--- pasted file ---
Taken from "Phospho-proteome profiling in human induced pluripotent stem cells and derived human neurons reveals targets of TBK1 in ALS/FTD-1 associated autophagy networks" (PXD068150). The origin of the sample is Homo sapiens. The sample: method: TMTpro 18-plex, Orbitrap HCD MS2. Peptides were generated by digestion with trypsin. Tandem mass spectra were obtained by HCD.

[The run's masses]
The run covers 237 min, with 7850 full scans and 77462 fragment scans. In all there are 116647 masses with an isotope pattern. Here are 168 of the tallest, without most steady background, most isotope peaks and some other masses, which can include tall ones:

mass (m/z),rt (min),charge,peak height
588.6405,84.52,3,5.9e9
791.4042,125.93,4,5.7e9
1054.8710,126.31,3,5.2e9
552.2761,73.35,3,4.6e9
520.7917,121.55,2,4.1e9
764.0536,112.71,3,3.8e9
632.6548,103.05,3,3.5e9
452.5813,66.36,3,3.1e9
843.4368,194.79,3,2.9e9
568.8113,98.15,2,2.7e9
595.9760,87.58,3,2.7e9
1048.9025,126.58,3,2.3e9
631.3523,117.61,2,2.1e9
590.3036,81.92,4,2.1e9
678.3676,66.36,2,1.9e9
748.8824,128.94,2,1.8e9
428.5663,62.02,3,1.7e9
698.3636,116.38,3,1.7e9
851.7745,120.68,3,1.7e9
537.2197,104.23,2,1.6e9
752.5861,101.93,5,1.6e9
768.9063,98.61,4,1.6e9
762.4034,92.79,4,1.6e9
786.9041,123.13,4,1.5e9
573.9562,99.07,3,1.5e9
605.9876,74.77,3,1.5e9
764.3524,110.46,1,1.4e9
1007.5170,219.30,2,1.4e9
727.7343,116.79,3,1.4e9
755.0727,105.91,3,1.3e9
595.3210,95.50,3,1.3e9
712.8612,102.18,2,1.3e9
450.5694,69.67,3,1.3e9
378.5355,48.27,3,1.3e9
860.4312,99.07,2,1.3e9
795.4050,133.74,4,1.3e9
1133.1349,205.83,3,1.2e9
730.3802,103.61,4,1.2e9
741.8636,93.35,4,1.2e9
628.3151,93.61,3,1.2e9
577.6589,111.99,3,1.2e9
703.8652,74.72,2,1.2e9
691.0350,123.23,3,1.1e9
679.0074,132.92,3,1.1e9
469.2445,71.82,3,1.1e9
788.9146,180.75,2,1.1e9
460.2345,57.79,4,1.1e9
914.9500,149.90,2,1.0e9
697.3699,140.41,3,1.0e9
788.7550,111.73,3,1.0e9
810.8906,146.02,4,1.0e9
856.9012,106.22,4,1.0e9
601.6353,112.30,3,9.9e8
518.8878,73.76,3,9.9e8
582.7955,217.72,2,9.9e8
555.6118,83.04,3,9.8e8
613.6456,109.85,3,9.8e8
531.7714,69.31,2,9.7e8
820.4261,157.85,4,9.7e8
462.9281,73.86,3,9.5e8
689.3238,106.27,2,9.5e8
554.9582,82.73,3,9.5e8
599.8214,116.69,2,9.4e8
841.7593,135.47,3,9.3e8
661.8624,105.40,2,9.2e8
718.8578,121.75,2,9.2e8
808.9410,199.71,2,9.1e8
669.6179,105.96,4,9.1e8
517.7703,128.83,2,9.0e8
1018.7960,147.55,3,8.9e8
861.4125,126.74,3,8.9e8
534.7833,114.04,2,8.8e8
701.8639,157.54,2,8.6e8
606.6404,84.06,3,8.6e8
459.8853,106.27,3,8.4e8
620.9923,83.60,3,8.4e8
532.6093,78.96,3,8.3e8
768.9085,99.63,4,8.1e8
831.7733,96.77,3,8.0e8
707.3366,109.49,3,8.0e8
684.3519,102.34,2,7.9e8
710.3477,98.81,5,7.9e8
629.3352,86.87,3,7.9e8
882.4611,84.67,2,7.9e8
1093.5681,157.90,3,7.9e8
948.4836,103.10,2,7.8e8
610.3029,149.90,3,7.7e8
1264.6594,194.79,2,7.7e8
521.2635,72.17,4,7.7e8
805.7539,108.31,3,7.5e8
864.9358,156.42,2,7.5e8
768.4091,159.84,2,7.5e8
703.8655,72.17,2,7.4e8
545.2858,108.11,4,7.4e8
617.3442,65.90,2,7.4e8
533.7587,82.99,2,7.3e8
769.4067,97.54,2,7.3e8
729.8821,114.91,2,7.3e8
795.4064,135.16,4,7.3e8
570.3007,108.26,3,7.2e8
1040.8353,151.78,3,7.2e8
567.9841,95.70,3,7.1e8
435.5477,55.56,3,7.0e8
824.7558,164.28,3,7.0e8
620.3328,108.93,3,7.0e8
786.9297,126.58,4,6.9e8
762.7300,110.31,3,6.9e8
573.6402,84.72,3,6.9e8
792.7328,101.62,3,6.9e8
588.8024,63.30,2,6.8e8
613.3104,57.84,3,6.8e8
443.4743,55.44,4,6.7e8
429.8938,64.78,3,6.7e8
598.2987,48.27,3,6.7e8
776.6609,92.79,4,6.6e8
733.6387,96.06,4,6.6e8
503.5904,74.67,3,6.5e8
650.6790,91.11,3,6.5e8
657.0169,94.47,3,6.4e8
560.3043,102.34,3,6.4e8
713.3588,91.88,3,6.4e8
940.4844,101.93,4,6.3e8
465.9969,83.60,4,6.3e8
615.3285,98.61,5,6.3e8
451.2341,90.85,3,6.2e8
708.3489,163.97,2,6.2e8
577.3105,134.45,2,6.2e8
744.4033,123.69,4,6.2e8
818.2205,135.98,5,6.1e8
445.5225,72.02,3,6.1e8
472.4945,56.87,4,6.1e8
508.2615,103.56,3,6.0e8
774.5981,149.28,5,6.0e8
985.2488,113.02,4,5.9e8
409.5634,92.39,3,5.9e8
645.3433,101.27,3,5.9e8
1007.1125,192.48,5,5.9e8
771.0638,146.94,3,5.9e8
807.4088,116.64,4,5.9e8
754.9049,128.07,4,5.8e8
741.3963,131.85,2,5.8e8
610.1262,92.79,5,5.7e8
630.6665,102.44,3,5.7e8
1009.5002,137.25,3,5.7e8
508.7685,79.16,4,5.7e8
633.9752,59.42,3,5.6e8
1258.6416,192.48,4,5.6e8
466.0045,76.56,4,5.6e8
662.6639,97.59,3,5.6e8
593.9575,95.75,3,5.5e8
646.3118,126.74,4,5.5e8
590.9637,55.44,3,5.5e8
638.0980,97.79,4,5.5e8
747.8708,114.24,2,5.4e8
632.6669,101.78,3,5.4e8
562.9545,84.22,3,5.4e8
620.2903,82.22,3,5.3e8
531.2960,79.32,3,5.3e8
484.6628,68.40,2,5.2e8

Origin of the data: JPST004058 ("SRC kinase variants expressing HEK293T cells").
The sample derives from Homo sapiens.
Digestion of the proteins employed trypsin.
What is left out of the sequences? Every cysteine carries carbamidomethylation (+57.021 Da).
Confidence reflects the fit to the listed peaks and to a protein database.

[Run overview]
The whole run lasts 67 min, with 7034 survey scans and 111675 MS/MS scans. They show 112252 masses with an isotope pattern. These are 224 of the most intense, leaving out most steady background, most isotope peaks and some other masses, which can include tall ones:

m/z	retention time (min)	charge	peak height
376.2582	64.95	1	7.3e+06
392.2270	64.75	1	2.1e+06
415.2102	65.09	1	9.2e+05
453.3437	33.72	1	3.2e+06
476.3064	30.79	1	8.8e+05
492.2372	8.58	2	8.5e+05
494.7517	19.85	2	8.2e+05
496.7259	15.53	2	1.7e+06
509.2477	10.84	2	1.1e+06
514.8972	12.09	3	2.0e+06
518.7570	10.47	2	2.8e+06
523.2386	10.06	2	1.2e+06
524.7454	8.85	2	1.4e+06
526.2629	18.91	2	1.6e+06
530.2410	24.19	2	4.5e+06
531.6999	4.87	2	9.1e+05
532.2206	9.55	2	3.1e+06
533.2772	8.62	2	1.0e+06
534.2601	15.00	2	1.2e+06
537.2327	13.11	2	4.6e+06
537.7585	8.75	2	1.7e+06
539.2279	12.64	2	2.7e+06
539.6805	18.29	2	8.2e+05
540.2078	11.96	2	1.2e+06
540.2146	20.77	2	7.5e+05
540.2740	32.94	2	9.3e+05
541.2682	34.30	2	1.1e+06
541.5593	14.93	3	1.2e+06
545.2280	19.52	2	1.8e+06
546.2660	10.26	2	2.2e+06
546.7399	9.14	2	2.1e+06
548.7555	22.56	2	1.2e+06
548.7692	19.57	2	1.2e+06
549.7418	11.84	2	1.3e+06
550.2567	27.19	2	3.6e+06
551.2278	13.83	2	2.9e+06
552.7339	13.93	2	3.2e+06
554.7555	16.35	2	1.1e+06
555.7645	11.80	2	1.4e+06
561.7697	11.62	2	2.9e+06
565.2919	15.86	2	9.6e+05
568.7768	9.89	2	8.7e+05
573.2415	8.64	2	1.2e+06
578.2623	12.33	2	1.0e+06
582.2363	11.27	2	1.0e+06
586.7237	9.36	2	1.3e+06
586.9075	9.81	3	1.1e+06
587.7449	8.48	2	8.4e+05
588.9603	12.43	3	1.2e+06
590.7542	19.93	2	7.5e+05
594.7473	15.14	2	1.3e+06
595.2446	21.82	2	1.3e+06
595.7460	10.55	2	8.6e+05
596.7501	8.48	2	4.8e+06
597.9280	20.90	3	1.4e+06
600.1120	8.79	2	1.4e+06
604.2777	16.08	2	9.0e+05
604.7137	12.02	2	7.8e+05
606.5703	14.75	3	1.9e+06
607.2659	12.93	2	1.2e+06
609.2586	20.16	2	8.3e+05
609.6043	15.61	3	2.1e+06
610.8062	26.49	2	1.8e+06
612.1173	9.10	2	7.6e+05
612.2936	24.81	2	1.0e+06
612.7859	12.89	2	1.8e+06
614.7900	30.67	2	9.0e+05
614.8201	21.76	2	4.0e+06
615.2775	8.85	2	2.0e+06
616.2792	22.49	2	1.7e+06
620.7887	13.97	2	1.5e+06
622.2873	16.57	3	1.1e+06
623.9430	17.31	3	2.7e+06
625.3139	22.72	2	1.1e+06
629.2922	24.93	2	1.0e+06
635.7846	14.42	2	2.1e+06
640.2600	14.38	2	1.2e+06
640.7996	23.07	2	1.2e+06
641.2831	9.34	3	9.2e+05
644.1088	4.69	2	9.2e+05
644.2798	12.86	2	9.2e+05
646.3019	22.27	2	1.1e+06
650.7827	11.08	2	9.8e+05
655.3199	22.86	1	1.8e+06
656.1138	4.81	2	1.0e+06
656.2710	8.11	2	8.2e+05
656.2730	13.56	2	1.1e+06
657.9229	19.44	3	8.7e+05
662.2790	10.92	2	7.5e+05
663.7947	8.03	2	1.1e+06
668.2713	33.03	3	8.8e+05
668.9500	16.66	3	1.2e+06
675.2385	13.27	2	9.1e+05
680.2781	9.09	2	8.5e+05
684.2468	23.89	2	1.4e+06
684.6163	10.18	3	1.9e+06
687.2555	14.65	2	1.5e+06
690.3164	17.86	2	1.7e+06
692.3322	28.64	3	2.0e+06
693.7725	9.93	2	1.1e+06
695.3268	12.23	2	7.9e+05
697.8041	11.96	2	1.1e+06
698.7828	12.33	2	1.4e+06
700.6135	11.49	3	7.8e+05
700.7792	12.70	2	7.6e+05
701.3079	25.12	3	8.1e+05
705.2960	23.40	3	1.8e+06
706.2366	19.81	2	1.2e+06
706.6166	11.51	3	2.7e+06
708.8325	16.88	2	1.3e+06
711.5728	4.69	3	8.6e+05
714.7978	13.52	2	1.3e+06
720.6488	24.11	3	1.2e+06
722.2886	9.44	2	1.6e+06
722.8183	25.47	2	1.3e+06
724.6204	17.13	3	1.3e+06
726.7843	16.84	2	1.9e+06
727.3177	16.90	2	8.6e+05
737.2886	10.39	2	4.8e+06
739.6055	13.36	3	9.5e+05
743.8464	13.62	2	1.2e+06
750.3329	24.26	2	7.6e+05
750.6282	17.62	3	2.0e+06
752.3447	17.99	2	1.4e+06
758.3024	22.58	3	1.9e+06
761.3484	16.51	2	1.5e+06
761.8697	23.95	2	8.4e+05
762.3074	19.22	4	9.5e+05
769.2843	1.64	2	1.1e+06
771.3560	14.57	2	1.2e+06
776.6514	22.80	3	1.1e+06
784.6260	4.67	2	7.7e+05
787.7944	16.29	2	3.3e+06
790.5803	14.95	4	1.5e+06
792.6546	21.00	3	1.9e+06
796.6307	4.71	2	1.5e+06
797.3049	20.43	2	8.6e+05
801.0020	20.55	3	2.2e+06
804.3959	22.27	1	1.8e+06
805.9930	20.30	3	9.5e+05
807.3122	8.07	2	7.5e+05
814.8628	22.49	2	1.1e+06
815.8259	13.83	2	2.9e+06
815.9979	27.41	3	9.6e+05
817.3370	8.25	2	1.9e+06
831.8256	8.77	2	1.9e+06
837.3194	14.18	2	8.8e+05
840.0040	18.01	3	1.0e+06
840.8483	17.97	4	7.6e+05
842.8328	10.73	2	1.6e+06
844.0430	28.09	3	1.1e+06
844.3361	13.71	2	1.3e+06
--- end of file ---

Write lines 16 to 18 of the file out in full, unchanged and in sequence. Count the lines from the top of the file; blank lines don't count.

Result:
1048.9025,126.58,3,2.3e9
631.3523,117.61,2,2.1e9
590.3036,81.92,4,2.1e9